By Katherine Burns
On January 15th an estimated 11,900 barrels of oil were spilled off the coast of Peru. This occurred at Peru’s largest oil refinery, La Pampilla which is owned by Repsol, a Spanish energy company.
This refinery is said to be the largest in Peru and accounts for almost half of the country’s fuel market
The spill has grown far beyond what was originally expected as the company first reported a much smaller leak of approximately 7 gallons, and stated that it was caused by unusual waves that resulted from a volcanic eruption in Tonga.
Image by @gustavoarrue
One month later, it is clear that the spill has devastated surrounding coastal areas, with the impact being especially severe for local fishers, as they have been unable to take their boats out. Repsol has employed some fishermen to be a part of the cleaning process, but many remain unable to work. Some of them have even staged protests. According to a piece from The New York Times by Mitra Taj, conditions are bleak for those whom Repsol has employed. Reports from local news outlets have shared that workers are being compensated very little and are risking their health from breathing unsafe fumes on affected beaches.
Image by @muskn
“Fishermen used to go sell the seafood we collect, but now everything smells like death,” fisherman Walter de la Cruz told Thomson Reuters.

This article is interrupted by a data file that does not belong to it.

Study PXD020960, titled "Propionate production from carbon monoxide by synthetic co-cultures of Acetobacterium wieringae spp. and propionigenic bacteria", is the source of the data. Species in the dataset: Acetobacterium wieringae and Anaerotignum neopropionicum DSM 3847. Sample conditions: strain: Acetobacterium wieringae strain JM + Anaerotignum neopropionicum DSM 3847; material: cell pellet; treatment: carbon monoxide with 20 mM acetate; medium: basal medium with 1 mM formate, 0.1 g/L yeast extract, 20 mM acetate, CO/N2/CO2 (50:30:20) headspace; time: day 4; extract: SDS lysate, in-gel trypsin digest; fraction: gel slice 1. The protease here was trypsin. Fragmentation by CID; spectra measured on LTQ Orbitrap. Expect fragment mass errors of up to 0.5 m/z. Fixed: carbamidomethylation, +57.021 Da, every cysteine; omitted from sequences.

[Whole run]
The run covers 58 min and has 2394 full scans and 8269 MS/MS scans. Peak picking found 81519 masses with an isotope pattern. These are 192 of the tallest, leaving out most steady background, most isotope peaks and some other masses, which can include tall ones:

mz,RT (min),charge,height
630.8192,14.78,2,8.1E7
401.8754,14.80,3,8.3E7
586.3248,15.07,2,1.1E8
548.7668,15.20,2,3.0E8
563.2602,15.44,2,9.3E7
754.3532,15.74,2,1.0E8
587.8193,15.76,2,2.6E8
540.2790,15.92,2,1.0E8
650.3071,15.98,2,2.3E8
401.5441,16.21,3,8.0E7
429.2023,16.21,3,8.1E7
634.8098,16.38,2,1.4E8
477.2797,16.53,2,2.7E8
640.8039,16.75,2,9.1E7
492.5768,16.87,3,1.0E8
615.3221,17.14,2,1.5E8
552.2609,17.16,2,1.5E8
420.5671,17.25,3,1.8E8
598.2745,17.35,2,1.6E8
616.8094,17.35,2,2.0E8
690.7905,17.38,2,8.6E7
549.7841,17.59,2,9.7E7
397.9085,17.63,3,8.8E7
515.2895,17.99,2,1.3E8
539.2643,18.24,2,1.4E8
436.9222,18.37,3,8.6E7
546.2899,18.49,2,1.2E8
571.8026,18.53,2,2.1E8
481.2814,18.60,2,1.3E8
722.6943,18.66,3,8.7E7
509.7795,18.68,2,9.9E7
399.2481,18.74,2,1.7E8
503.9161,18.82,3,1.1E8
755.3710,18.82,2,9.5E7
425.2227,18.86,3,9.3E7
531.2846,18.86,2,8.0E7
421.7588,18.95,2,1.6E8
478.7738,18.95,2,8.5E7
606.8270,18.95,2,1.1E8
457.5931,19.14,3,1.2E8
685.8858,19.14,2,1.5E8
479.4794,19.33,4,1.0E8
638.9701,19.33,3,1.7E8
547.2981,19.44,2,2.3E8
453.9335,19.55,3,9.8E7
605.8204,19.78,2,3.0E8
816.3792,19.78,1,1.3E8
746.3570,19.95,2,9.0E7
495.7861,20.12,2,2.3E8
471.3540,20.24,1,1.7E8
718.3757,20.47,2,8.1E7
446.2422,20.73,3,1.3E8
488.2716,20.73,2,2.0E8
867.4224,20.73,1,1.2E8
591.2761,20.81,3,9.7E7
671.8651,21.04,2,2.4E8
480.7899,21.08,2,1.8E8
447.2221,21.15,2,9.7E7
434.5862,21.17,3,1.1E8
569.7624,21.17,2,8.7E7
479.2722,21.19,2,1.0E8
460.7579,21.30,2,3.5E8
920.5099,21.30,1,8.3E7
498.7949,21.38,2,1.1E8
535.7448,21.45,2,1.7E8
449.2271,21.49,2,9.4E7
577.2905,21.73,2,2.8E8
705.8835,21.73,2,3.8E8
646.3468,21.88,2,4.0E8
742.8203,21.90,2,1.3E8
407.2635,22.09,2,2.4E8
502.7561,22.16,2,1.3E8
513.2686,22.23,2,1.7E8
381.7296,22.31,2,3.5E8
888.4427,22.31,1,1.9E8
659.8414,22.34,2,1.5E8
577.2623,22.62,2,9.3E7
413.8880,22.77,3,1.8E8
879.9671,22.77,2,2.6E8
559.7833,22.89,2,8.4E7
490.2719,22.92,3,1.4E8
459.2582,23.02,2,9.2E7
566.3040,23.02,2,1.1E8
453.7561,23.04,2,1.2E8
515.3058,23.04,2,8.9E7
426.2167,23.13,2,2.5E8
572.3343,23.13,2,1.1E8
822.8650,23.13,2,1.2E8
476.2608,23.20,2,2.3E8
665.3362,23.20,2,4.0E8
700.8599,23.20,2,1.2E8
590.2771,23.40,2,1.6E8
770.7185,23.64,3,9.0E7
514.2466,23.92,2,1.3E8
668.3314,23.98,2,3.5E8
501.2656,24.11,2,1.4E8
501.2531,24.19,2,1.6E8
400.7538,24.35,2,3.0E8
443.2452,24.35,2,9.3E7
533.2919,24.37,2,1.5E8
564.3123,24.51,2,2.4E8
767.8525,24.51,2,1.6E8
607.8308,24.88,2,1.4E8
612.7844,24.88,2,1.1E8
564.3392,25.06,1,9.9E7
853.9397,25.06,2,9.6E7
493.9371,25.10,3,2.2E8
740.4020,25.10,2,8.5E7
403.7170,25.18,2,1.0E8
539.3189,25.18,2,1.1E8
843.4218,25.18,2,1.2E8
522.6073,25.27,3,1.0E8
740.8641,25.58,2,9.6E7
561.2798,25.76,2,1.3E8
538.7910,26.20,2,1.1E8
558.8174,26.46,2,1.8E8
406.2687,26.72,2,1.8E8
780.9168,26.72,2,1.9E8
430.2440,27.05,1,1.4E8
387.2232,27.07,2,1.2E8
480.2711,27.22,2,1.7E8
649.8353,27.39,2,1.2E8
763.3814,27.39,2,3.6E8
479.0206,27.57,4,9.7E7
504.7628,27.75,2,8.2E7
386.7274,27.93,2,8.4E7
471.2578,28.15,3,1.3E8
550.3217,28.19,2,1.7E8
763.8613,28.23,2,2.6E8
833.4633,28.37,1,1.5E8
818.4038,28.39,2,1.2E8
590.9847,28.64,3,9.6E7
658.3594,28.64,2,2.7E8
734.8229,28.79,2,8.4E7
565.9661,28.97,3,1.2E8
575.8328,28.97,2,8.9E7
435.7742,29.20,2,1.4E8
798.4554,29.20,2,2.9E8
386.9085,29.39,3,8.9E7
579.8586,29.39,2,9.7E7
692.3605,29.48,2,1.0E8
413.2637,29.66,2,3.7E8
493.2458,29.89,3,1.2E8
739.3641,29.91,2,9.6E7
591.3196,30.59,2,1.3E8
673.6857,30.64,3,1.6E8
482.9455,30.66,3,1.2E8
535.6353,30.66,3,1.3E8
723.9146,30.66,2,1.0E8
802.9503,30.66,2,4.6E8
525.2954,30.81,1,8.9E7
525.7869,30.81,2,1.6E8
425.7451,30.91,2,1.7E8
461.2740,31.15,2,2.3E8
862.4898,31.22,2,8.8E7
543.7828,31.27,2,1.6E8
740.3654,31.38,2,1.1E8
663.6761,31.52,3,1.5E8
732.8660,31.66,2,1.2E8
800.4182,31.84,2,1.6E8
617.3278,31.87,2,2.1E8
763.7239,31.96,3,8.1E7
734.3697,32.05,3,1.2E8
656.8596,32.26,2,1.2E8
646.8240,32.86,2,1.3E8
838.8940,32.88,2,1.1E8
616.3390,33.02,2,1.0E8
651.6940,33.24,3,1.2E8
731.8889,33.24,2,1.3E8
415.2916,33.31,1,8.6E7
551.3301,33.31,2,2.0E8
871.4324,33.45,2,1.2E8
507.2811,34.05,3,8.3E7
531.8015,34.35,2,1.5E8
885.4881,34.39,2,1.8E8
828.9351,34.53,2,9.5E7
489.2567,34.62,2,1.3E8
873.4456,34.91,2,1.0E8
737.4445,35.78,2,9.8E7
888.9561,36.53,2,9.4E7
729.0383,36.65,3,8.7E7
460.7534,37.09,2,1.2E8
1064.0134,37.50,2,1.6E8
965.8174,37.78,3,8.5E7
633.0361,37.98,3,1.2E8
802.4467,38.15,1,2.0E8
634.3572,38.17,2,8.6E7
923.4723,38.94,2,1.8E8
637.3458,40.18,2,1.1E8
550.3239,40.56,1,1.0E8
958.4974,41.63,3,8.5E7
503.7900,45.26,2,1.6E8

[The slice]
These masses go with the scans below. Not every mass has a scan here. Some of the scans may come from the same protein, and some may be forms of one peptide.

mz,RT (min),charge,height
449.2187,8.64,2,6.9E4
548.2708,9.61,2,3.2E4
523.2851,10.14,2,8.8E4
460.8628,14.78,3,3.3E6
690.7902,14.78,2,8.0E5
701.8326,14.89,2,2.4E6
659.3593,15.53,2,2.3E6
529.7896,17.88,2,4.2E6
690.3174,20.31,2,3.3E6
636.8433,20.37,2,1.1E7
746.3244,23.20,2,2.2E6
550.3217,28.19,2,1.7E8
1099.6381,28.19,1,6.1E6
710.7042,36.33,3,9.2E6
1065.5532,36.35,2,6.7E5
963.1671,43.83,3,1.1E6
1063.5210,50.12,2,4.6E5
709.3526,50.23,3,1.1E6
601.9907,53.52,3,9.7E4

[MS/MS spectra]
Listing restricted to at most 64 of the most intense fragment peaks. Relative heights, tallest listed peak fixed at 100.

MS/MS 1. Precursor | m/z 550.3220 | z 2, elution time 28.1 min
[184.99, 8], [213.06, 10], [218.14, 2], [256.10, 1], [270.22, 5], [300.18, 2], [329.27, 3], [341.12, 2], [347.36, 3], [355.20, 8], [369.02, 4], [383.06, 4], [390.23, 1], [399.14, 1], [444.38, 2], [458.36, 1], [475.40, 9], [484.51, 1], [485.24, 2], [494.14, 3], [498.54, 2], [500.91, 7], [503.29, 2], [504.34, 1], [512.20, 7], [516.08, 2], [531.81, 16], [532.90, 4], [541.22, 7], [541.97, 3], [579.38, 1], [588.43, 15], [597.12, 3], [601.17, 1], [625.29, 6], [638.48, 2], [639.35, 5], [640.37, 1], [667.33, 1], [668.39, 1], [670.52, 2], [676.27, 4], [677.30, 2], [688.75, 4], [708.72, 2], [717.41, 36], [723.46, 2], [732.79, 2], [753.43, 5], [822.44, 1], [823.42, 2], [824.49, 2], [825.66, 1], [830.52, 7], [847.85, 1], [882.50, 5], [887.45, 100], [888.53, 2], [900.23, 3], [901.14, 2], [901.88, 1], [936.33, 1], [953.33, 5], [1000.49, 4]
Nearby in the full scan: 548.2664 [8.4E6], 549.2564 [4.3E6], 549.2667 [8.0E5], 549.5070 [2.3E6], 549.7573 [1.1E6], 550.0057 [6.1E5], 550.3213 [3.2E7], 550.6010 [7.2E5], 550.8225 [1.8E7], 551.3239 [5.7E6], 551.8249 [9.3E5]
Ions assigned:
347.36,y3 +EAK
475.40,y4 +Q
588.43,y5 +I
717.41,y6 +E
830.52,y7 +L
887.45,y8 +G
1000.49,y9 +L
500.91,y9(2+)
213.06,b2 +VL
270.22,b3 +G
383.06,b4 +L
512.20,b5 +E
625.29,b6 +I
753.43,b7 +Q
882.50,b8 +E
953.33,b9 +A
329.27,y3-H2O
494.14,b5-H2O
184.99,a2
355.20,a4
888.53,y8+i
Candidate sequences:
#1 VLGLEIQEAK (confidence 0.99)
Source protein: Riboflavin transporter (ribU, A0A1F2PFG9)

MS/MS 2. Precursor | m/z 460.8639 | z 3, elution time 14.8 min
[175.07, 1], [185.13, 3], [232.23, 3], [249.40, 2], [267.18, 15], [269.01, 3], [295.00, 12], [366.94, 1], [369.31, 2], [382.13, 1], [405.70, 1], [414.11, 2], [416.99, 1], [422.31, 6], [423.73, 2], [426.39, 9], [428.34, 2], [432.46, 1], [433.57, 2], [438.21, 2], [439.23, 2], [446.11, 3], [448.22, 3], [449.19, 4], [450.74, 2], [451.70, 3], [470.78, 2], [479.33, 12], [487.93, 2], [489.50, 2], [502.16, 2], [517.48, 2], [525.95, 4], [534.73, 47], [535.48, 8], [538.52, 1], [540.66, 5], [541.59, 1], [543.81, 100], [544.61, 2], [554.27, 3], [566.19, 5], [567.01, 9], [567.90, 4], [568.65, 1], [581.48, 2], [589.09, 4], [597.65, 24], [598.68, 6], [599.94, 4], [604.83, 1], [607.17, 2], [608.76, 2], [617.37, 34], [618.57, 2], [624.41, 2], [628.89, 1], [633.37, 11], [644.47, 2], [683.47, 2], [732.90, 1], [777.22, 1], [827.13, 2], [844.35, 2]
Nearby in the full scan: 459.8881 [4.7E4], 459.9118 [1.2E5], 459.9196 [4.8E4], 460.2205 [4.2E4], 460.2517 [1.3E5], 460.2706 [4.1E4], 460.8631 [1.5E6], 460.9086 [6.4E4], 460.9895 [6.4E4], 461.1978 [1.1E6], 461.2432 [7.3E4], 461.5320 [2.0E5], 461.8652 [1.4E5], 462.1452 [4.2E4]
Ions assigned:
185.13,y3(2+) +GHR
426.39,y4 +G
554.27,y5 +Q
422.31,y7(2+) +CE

With all fishing activities suspended, local fishermen are looking for answers. Roberto Zamora, a local fisherman in the Ventanilla district affirmed this to The New York Times.
“What we want is respect,” Mr. Zamora said. “And this has been a lack of respect for our ocean. It hasn’t just affected me. It hasn’t just affected fellow fishermen. It’s an offense to the whole world.”
Mr. Zamora’s sentiment is shared by the Peruvian government. All operations at the La Pampilla refinery have temporarily ceased, and an investigation has been opened regarding Repsol’s involvement in the incident. Compensation has been demanded from Repsol as a whole, and according to an article from BBC News, four top executives from the company have been barred from leaving Peru for an 18-month period.
While the investigation into Repsol is ongoing, the environmental impact this has had on the coastline and surrounding waters cannot be overlooked.
A Thomson Reuters piece by Marcelo Rochabrun shares how the impact has persisted in Peru’s protected area, Isla Pescadores.
“Before the spill, the island was home to 160,000 Guanay cormorants, according to Sernanp, as well as a large number of Peruvian boobys and Humboldt penguins. These birds are under threat from the oil, which is most visible on their chests and beaks”
The Natural Service of Protected Areas (SERNANP) has been making regular visits to Isla Pescadores to rescue the oil-covered birds. Sernap has been tasked with surveying Peru’s protected areas. Repsol has shared with Reuters they are working alongside a zoo to provide care for the afflicted animals.
The spill may have occurred a month ago, but the impact has been and will continue to be felt by local fishermen, and protectors of Peru’s wildlife.
Image by @marlonflorest